Last night, I enjoyed a rather muted Burns Night supper. You will know this of course if you follow any of my social media accounts as I was not quiet about it. As well as Haggis, I tried the veggie alternative (I’m sorry, it’s just not as good), fake neeps and tatties, finished off with a handful of shortbread. There was no piping of the haggis, Scottish poetry or whiskey, but I had a good time none-the-less.

Having scrolled through social media after I had eaten, it is clear I was not alone in my Burns Night In. Several people had posted their own offerings for supper, each looking just as delicious as mine.

That is, until I came across the Haggis post of a friend who shall remain nameless. She had the traditional haggis, the neeps and the tatties, or at least, I think she had those things. Because over her supper she had sprinkled a pile of green stuff. Yes, she had garnished her Burns supper and I was suitably horrified.

Hopefully if my friend reads this she will know our back and forth was in jest, but that has not stopped me thinking all day about the idea of garish more generally.

I don’t mind admitting I hate garnishes. Put a plate of food in front of me, no matter how delicious it smells, and the sight of a garnish will see my heart sink.

The normal people amongst you are probably wondering what on Earth I am writing about? You are probably wondering why I have spent the day thinking about garnish, and more important why I have spent my timing writing this blog post?

Of course, you are correct, I should not get so worked up about garnish. It is just an additional little flourish to present meals after all, I should not let it get to me so much. But it does. As I said today to another friend (who just happens to be the first friend’s husband), hatred of garnish is the hill I choose to die on, and for the rest of this post I aim to convince you of the same.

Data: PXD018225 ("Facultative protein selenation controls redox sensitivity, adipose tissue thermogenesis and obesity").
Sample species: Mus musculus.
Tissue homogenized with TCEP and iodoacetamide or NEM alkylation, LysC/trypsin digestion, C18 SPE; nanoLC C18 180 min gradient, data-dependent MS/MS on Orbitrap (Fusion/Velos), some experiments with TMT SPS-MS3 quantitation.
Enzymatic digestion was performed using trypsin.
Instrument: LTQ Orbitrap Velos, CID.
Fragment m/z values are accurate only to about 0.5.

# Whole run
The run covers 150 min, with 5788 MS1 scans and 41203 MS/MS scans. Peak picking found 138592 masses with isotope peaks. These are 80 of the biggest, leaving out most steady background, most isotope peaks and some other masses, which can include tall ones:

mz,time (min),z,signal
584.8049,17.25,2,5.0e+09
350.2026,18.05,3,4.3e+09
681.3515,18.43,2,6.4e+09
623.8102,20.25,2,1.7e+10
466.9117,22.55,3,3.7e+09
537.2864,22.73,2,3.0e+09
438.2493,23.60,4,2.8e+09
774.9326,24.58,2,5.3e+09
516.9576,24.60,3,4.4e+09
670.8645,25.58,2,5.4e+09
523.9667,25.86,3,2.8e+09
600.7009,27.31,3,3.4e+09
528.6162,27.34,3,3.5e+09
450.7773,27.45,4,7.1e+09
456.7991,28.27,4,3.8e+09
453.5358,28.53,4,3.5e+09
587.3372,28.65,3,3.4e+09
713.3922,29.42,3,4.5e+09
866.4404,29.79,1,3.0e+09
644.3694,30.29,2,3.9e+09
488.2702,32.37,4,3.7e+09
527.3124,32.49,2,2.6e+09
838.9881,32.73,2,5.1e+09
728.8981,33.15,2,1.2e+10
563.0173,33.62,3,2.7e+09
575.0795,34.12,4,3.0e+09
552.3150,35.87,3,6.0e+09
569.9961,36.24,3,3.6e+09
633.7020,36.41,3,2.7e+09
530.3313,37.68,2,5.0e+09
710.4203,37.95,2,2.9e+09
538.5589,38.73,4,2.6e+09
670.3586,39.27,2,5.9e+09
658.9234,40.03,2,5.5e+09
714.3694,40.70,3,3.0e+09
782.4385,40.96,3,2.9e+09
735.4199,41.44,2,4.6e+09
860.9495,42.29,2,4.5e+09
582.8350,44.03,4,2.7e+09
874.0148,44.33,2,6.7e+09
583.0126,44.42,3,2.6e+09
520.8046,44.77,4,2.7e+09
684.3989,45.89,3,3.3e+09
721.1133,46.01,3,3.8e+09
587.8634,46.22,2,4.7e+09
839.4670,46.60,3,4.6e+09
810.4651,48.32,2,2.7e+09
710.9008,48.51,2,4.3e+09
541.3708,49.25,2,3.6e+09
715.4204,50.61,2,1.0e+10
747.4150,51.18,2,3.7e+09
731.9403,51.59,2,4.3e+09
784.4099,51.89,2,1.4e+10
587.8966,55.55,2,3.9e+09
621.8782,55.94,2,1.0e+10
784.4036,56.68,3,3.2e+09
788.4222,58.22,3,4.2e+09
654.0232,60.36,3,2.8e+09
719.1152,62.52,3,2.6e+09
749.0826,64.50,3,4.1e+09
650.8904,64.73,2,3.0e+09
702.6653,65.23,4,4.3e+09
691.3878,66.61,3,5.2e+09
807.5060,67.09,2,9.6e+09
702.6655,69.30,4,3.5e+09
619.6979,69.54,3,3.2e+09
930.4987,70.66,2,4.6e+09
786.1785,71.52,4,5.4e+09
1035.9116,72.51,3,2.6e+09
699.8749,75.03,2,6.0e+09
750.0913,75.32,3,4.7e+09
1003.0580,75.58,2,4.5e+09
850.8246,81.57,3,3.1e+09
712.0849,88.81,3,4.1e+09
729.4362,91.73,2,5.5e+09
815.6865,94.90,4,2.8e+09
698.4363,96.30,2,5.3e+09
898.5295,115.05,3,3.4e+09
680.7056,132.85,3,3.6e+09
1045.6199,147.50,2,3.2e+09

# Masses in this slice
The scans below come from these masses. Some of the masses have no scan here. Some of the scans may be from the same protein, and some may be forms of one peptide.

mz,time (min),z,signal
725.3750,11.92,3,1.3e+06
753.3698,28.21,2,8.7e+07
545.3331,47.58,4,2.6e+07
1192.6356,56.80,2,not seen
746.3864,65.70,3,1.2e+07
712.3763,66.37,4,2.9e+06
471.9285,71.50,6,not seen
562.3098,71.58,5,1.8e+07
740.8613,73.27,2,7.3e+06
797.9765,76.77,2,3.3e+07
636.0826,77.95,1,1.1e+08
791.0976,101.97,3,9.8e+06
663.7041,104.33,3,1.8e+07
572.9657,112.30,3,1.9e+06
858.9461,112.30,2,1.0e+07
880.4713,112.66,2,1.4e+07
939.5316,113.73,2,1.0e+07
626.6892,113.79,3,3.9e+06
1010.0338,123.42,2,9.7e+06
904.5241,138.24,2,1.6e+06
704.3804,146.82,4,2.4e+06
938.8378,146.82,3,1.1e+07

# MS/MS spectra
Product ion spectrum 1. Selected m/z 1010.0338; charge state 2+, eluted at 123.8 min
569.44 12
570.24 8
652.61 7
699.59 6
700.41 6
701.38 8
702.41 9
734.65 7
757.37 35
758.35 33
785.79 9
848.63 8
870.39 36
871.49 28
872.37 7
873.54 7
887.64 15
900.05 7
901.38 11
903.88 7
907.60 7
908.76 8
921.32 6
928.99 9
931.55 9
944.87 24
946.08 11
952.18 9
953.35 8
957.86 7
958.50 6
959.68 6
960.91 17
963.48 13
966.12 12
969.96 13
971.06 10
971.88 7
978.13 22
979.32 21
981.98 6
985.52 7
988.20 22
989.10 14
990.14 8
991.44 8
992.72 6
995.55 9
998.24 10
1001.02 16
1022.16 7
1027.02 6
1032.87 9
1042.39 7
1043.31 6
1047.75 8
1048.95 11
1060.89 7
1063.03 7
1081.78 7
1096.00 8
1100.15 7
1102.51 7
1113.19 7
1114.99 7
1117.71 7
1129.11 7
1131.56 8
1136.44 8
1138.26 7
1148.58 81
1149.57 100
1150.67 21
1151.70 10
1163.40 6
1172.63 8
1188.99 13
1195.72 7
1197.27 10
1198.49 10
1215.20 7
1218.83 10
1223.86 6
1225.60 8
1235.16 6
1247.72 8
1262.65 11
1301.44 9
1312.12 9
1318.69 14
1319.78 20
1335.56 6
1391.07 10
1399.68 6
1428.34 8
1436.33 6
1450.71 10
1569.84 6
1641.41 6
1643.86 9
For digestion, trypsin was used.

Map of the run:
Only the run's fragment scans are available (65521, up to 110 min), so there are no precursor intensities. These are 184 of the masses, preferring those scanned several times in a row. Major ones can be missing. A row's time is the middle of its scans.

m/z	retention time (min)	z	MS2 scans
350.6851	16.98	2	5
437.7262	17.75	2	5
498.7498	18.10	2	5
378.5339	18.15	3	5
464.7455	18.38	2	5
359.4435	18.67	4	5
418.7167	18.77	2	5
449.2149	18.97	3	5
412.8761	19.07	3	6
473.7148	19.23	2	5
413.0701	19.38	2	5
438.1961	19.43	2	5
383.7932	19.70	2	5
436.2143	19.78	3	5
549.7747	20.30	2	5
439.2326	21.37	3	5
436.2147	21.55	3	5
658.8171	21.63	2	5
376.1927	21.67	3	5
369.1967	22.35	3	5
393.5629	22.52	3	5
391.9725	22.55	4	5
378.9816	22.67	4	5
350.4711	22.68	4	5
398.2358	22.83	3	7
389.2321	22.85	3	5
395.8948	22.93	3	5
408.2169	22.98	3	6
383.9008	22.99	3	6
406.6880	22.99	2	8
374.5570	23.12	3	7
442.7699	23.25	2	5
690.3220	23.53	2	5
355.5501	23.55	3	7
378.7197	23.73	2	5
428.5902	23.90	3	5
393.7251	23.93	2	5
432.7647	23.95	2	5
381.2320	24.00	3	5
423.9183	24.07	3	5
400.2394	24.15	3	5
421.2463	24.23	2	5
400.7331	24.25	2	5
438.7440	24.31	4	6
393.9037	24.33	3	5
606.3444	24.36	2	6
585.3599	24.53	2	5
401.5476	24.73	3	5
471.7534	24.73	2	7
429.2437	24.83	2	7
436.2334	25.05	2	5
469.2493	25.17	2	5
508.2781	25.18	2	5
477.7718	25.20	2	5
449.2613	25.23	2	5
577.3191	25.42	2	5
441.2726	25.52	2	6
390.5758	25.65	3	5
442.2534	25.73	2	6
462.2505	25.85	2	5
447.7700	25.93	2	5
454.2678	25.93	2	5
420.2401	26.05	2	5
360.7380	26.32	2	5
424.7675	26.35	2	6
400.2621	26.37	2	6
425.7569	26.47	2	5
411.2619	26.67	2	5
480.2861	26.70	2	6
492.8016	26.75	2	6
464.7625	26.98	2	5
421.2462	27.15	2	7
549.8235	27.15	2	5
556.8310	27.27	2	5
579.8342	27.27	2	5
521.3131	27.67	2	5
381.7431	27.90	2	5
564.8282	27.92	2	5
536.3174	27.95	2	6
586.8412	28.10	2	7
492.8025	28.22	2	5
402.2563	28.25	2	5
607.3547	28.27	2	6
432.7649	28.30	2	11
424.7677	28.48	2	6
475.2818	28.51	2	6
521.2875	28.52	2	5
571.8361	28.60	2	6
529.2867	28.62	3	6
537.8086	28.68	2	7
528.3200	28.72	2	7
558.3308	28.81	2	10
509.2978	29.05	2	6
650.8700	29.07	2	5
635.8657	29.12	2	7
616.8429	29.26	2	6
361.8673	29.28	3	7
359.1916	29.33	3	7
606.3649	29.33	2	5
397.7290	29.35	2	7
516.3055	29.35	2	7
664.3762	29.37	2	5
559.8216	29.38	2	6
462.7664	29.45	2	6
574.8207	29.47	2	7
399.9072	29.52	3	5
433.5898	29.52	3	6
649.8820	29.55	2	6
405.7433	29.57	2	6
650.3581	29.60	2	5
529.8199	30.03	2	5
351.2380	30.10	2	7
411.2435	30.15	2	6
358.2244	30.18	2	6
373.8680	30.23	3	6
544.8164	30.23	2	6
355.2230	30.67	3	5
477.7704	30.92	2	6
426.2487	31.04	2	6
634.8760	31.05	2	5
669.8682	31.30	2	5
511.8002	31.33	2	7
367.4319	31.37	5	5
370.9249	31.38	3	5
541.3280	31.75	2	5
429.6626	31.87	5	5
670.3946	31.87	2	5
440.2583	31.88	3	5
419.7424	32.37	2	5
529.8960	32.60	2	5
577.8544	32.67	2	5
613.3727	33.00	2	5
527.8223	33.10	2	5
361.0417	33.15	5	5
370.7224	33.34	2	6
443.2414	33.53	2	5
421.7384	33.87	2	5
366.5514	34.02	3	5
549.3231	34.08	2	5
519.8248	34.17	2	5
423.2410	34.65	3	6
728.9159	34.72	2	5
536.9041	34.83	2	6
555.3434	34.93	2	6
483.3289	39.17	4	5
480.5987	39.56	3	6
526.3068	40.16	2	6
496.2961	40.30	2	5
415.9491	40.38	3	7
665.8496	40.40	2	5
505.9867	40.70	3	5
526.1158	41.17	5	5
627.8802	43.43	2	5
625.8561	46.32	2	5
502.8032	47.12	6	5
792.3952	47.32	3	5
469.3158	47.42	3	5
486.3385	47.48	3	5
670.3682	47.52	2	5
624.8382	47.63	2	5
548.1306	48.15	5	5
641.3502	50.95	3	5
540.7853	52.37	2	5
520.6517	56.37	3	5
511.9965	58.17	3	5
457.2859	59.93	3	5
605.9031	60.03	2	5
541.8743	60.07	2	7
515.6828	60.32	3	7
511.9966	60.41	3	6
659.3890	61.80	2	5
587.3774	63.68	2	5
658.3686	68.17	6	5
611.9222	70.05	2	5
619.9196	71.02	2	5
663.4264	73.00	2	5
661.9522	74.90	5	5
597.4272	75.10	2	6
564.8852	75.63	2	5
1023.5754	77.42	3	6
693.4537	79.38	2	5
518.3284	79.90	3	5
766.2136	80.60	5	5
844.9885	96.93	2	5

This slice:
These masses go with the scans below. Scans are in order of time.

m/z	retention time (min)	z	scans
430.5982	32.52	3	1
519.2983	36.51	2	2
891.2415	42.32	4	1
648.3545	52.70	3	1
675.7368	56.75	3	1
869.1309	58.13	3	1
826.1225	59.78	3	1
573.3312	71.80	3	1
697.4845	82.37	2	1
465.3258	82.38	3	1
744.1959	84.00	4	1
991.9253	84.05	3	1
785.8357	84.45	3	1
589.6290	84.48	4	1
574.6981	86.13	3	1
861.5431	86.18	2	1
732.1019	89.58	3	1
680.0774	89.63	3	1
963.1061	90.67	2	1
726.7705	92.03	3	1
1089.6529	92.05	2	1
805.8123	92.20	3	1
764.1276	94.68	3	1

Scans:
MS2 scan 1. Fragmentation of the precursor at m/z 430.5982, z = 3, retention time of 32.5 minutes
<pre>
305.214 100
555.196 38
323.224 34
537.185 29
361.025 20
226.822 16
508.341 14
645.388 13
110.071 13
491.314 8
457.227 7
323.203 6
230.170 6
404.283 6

What are you hiding?

My first thought on seeing garnish, after horror and revulsion, is to wonder what the unwanted leaves are hiding.

Consider this; if you had slaved over a hot stove, creating a beautiful meal which not only tastes delicious but looks appetising as well, would you not want to show of your creation to the maximum?

Alternatively, if there is something wrong with the meal, a burnt edge for example, would it not make sense to try and hide the failures as much as possible. Yes, you could try cutting off the burnt bits, but this can only go so far until nothing more can be removed. What are you to do when presenting your food? The answer is garnish.

It might sound silly, but the more you think about it the more it makes sense. Garnish is a perfect way to hide the flaws in your food, either by covering the burnt bits or else distracting you with the unnecessary green so you pay less attention to the flaws. Garnish might not be used ever time to hide the flaws in the meal, but how am I to know that is not the case…?

Can I eat it?

After a thorough inspection of my food for all the flaws I would otherwise have been willing to ignore, my next thought is can I eat the green muck piled on top of the food.

Most of the time the answer will probably be yes, garnish is edible, even if it does not taste of anything or worse, but I do not know for certain whether it is edible. When I should be tucking into my delicious meal, I am left with a dilemma worthy of the greatest moral philosophers. If I eat the garnish, I may well be eating something inedible or otherwise committing a culinary faux pas. If I pick of the garnish and leave it to the side, it takes time, I look picky and may well upset the cook who for some unfathomable reason has chosen to put the garnish there in the first place.